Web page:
There are many young people who are the children of undocumented immigrants. These young people were brought to the U.S. when they were children. They lived in the U.S. their entire lives. The U.S. is the only country they know. Often, these young people do not speak the language of their native country. The U.S. government decided to help these young people and provide some benefits to those young people.
On June 15, 2012, the Department of Homeland Security announced that certain young people who meet the qualifications may request consideration for deferred action for a period of 2 years. You can apply for deferred action if you: (1) were under 31 years of age as of June 15, 2012; (2) came to the U.S. before you were 16 years old; (3) have continuously resided in the U.S. since June 15, 2007; (4) were physically present in the U.S. on June 15, 2012; (5) are currently in school, have graduated or received a GED certificate, or are an honorably discharged veteran of the Coast Guard or Armed Forces of the U.S., and (6) have not been convicted of a felony, significant misdemeanor or three or more other misdemeanors, and do not pose a threat to national security or public safety.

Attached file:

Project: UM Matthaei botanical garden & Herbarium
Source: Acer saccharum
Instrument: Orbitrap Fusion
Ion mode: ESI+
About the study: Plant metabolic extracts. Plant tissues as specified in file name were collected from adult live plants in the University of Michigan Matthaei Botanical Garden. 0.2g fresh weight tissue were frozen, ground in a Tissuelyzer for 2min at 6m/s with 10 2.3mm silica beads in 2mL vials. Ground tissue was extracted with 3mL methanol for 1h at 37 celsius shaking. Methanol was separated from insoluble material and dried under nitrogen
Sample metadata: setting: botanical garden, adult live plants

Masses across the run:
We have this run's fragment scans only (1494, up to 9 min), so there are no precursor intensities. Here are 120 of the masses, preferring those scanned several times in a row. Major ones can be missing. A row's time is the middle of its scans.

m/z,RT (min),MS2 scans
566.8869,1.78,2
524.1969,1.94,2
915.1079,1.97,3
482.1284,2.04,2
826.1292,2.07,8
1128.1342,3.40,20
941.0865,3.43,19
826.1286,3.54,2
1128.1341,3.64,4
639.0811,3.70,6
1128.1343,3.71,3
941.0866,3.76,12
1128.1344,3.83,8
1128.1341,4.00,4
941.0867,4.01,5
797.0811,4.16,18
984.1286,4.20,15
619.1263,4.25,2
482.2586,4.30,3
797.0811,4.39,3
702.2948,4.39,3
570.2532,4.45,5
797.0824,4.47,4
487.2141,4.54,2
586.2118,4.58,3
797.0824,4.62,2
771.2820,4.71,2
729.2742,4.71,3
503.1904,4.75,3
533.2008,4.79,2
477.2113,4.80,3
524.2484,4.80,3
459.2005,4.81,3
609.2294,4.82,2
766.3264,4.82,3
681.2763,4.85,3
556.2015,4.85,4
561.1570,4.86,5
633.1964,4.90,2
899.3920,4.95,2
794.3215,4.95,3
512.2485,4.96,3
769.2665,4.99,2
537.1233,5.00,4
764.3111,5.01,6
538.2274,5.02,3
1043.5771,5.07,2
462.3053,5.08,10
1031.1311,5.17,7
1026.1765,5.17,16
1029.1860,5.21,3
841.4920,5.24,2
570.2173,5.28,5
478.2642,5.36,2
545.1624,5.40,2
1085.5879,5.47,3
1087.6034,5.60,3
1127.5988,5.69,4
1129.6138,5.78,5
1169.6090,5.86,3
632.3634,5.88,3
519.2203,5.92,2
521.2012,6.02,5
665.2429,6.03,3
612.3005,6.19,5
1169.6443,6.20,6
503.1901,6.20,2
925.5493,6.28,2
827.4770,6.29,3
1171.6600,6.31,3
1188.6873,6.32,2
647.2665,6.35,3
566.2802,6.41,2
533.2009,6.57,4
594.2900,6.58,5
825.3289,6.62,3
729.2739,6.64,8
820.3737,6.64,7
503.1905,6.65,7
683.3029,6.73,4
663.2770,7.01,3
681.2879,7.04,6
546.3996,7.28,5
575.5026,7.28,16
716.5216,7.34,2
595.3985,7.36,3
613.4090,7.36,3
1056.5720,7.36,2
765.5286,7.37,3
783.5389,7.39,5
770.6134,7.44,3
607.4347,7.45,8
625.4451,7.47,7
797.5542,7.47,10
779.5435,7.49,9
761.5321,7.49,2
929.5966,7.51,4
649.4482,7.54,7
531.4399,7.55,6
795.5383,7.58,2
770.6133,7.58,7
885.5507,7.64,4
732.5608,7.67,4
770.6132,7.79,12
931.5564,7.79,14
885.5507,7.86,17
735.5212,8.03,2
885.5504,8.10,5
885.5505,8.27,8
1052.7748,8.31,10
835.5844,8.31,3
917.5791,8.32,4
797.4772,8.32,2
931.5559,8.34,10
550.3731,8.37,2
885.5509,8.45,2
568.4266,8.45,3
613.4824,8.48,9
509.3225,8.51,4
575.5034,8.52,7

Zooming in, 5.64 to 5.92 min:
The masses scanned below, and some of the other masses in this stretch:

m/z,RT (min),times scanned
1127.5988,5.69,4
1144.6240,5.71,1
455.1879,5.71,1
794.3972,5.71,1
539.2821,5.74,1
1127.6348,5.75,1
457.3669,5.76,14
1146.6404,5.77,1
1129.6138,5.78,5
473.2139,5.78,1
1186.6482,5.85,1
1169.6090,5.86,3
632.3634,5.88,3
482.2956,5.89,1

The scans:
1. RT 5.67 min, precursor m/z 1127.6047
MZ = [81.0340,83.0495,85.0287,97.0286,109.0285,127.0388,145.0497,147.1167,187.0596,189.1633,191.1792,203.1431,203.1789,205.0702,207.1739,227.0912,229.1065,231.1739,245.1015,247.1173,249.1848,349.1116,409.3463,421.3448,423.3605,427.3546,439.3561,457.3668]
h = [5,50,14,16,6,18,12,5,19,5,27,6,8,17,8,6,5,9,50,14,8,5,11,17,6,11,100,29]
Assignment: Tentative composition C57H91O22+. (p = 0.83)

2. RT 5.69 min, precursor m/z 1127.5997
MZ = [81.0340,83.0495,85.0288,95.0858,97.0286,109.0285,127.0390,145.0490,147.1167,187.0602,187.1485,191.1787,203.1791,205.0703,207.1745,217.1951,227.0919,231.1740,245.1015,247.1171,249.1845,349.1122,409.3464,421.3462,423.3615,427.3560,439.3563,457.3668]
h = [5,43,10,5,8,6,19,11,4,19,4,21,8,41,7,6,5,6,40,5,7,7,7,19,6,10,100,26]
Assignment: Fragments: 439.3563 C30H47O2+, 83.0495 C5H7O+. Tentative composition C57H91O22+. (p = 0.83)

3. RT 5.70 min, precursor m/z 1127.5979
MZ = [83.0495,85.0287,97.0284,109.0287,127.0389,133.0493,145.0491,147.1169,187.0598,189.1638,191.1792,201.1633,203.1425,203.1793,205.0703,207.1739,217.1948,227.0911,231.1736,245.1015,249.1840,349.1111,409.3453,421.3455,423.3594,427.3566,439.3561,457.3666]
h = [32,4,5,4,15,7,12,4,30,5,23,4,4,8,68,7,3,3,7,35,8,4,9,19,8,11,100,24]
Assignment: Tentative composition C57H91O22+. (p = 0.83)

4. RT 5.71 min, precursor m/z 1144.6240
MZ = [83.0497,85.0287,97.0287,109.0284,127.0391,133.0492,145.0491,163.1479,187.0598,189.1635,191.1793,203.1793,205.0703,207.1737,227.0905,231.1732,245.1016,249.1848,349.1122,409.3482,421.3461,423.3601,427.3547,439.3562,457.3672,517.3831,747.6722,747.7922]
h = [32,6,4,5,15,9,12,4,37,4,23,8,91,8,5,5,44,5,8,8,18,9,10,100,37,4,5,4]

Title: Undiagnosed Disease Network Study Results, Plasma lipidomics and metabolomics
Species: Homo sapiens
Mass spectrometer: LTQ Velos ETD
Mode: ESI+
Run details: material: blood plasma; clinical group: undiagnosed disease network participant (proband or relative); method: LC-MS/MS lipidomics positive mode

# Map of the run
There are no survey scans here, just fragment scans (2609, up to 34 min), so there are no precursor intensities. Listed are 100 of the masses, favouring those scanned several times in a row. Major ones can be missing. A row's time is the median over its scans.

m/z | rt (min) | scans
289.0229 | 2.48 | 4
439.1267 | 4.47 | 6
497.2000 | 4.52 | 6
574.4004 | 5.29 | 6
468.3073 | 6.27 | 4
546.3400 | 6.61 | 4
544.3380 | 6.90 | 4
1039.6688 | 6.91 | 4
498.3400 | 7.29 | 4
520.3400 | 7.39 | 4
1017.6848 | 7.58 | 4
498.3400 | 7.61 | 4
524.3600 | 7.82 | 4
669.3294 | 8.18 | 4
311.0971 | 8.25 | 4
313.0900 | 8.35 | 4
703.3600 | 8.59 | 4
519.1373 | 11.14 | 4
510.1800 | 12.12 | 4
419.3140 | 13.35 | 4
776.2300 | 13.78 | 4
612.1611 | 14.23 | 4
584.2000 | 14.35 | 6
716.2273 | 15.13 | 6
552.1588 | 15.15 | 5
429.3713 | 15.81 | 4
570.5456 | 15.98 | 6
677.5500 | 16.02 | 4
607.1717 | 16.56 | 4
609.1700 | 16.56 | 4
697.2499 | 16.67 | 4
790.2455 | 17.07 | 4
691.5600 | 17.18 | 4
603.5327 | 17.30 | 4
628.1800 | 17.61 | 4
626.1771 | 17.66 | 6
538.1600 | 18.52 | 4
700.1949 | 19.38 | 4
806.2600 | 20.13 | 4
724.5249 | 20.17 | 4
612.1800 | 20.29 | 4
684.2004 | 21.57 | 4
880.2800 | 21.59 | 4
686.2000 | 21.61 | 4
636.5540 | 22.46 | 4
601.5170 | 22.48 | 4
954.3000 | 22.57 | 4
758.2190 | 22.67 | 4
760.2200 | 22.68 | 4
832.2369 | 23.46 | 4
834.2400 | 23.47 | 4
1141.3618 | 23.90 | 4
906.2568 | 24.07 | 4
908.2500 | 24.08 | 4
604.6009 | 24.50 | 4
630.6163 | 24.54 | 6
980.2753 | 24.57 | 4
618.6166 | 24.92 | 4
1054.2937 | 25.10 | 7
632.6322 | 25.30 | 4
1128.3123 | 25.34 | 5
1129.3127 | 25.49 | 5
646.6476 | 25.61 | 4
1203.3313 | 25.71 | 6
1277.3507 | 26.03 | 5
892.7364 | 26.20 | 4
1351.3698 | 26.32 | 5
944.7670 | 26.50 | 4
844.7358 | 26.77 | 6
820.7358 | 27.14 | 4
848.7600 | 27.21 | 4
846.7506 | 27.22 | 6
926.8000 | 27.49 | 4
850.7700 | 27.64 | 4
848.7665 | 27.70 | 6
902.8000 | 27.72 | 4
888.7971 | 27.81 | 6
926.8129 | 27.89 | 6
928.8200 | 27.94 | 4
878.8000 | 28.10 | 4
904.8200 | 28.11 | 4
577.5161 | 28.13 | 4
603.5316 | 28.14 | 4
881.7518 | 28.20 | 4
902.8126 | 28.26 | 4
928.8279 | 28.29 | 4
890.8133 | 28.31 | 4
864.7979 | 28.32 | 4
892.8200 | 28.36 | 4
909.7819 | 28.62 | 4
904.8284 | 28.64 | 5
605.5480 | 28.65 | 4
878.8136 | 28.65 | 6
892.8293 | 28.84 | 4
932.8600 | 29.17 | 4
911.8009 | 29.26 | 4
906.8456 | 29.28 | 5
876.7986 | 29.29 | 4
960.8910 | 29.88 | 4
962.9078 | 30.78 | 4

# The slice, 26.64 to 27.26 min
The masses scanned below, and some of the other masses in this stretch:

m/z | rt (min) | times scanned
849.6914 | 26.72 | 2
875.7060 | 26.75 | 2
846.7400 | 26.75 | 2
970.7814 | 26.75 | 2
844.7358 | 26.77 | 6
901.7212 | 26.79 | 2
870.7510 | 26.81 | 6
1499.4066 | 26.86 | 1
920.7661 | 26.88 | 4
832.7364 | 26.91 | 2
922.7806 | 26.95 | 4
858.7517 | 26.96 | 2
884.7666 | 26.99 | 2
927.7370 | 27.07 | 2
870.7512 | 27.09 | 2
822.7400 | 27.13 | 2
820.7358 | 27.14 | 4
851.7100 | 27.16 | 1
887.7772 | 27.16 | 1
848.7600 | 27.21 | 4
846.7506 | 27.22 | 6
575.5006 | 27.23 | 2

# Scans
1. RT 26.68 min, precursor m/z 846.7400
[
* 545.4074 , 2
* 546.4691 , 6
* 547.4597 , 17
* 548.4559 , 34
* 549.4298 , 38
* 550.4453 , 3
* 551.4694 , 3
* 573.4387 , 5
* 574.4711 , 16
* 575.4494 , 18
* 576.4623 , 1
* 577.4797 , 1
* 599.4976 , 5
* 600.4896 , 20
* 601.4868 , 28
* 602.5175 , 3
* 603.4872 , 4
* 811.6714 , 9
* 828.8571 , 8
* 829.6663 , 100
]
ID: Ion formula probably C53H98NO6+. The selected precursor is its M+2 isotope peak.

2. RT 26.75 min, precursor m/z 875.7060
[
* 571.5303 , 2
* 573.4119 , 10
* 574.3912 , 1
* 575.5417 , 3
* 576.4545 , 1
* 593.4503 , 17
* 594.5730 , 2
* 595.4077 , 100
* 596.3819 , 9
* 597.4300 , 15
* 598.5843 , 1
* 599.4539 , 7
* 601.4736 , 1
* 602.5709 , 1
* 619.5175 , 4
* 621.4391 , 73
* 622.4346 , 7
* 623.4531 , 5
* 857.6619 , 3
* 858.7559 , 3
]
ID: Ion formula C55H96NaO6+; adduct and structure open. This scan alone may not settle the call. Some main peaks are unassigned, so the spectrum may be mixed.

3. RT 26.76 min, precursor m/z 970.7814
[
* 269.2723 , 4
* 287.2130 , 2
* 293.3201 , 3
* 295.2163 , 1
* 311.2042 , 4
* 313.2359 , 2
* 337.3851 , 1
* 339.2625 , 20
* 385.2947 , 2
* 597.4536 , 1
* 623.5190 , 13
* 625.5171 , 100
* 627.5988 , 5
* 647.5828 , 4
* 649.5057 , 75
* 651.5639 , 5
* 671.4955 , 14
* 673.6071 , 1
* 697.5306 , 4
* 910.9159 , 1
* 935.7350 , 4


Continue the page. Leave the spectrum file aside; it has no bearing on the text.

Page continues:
If you believe that you qualify for deferred action, how can you benefit? The recipients of deferred action are authorized to be in the U.S. and are considered to be lawfully present for as long as deferred action is in effect. You can get a work permit during the time you have deferred action. Deferred action is considered to be administrative relief from deportation. Deferred action is granted on a case-by-case basis. Deferred action is valid for 2 years and it can be renewed for an additional 2 years.
The future of the deferred action program is unclear. I encourage you to contact my office to learn if and how you can benefit from deferred action.